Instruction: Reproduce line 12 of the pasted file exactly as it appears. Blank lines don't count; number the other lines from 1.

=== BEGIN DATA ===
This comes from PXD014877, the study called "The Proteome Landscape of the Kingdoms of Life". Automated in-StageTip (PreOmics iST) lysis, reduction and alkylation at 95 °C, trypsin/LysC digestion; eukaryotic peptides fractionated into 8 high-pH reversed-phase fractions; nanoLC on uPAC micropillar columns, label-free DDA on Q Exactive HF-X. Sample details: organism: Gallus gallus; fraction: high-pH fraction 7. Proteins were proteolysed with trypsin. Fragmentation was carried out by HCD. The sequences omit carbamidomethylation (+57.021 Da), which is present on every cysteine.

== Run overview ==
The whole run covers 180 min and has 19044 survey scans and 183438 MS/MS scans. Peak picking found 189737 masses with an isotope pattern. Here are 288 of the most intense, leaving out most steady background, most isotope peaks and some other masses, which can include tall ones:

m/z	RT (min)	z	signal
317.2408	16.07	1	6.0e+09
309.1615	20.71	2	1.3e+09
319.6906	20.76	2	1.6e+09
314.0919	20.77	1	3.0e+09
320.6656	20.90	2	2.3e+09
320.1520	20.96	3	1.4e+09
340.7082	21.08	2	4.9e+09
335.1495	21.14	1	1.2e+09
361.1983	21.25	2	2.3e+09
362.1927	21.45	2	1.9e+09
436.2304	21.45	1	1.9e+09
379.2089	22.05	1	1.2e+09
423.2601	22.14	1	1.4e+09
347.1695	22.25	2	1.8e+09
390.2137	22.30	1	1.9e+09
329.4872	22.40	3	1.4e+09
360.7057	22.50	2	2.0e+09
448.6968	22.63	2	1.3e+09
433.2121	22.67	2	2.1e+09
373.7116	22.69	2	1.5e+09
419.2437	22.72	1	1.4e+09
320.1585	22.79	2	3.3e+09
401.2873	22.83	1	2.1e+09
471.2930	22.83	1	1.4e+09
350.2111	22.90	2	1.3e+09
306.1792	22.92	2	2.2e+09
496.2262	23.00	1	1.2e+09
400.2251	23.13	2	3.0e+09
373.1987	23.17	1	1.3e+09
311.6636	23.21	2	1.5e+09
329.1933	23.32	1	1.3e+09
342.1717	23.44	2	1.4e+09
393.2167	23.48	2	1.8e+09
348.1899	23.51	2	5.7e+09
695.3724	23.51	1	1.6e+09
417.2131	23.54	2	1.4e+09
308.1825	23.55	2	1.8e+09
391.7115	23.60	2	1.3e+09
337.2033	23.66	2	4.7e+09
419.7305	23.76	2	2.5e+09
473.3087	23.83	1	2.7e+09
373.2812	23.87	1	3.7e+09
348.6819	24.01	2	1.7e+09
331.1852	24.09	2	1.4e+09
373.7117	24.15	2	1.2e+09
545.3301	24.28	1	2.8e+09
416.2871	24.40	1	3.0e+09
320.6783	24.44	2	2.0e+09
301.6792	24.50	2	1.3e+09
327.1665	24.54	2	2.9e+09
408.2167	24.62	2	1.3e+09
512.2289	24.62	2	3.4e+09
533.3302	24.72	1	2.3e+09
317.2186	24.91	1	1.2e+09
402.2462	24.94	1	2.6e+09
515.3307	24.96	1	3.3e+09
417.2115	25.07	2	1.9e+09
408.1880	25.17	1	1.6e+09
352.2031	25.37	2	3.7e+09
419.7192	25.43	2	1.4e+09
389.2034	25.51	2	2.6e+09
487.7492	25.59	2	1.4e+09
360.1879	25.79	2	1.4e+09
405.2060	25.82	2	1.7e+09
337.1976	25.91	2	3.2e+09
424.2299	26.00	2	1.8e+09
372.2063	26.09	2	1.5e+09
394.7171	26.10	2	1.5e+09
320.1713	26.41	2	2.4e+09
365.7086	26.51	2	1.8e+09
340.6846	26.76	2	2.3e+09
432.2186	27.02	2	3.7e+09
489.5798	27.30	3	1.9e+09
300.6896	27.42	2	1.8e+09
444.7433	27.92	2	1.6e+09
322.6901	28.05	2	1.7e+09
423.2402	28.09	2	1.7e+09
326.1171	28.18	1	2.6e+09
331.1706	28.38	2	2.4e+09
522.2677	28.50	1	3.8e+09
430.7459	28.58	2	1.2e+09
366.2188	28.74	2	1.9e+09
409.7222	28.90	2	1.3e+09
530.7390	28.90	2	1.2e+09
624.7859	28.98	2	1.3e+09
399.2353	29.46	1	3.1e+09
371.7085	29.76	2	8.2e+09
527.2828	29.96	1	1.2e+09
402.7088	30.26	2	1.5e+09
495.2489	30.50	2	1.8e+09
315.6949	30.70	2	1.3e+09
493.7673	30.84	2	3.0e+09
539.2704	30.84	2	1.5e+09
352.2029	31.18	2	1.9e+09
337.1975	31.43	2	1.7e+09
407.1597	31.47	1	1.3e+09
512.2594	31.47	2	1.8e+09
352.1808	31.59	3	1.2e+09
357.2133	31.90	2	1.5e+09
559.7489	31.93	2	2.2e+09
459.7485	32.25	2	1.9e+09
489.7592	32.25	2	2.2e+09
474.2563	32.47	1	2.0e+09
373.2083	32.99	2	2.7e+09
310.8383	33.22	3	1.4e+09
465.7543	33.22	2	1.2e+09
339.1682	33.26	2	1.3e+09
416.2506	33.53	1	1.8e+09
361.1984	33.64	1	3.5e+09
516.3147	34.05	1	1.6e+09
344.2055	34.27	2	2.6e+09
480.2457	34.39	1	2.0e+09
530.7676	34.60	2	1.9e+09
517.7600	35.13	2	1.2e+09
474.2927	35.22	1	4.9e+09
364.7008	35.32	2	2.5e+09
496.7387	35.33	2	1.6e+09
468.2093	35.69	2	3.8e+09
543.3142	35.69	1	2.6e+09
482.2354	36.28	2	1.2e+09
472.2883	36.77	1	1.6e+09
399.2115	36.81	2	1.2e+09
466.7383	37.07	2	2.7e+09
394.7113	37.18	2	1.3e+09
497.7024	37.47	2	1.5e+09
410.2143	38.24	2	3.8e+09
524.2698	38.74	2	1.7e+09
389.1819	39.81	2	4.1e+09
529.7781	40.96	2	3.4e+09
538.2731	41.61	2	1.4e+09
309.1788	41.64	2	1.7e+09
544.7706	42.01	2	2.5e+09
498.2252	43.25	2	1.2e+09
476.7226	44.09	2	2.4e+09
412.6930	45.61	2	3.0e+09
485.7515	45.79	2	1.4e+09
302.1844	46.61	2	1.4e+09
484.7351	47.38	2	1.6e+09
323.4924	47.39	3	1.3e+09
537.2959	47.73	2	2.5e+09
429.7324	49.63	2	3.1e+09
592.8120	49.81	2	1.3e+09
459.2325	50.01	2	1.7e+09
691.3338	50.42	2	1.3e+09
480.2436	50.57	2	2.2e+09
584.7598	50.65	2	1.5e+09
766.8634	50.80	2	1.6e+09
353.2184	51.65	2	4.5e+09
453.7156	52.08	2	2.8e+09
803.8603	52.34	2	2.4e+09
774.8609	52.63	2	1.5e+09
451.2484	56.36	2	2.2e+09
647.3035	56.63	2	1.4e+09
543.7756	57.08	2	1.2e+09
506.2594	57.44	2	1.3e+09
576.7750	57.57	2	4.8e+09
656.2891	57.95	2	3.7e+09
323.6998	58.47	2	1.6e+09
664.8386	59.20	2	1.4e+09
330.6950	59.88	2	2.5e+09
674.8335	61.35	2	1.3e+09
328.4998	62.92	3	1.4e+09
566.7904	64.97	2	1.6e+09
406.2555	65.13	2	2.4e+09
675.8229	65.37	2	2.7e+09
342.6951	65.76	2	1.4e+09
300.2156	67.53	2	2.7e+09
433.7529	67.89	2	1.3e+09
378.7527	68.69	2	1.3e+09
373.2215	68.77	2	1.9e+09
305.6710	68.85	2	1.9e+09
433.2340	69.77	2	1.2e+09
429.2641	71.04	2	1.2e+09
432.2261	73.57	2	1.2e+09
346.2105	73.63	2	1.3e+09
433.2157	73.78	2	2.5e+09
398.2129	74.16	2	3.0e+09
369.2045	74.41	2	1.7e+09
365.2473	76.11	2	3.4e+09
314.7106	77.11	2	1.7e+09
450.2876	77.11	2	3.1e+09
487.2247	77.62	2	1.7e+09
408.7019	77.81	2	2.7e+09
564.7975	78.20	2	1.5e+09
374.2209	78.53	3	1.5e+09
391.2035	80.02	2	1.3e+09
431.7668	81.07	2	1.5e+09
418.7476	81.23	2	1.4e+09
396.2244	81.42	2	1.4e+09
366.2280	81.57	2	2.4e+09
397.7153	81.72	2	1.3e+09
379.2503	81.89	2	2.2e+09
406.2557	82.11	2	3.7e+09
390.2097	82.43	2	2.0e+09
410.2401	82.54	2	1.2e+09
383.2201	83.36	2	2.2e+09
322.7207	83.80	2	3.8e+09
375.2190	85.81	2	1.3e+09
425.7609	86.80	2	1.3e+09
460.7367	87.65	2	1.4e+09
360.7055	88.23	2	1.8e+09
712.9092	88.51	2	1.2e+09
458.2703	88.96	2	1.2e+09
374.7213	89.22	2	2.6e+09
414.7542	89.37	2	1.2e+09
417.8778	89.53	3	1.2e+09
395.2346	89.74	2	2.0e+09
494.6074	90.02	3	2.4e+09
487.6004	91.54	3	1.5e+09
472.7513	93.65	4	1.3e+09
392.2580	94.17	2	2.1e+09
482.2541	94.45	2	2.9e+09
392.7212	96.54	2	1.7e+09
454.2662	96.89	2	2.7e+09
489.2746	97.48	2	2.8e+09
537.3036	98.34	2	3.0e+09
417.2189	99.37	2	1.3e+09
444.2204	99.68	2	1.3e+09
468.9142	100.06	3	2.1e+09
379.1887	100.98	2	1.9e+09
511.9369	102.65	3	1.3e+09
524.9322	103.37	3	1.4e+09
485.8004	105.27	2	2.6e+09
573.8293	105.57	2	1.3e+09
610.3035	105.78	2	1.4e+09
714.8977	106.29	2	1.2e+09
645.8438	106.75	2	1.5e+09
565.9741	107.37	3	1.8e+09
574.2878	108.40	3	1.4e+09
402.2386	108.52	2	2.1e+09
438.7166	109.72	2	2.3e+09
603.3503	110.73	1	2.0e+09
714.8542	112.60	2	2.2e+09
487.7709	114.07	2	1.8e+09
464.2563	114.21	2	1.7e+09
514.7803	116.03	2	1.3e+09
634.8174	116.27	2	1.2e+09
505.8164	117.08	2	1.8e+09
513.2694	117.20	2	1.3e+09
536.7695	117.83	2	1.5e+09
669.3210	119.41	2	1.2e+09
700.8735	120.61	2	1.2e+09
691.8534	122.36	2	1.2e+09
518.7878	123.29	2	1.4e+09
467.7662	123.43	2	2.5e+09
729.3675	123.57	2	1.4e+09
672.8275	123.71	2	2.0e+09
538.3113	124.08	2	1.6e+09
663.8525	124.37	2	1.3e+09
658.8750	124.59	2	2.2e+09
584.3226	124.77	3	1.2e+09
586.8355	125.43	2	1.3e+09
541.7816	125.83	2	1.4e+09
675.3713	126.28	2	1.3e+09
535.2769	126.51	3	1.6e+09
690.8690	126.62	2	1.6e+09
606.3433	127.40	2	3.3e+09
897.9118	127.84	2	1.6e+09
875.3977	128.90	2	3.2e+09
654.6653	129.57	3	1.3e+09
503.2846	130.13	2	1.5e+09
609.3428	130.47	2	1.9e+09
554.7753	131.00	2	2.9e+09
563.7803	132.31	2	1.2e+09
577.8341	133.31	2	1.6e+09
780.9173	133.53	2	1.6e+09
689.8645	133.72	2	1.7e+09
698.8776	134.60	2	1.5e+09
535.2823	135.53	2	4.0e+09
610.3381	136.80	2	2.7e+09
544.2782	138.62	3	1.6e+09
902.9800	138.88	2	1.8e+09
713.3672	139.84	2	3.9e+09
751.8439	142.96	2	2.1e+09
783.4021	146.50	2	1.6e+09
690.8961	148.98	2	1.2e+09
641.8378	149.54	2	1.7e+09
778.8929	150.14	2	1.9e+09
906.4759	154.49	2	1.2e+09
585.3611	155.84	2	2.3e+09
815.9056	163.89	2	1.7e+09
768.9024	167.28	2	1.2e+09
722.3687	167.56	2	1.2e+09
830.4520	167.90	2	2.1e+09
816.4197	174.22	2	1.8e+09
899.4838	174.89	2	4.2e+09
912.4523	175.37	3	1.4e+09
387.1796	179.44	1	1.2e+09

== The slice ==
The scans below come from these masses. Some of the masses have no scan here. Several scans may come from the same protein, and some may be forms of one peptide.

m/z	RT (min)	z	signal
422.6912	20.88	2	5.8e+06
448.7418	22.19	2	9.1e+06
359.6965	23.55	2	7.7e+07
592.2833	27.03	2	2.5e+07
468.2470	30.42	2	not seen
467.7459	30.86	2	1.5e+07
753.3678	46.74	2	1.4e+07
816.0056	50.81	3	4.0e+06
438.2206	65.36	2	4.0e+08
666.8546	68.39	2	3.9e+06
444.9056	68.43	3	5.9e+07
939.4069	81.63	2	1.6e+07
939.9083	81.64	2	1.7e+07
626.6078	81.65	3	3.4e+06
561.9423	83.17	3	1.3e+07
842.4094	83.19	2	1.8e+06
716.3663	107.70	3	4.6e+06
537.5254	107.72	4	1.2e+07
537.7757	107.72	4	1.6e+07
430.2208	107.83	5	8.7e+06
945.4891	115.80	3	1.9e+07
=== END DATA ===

335.1495	21.14	1	1.2e+09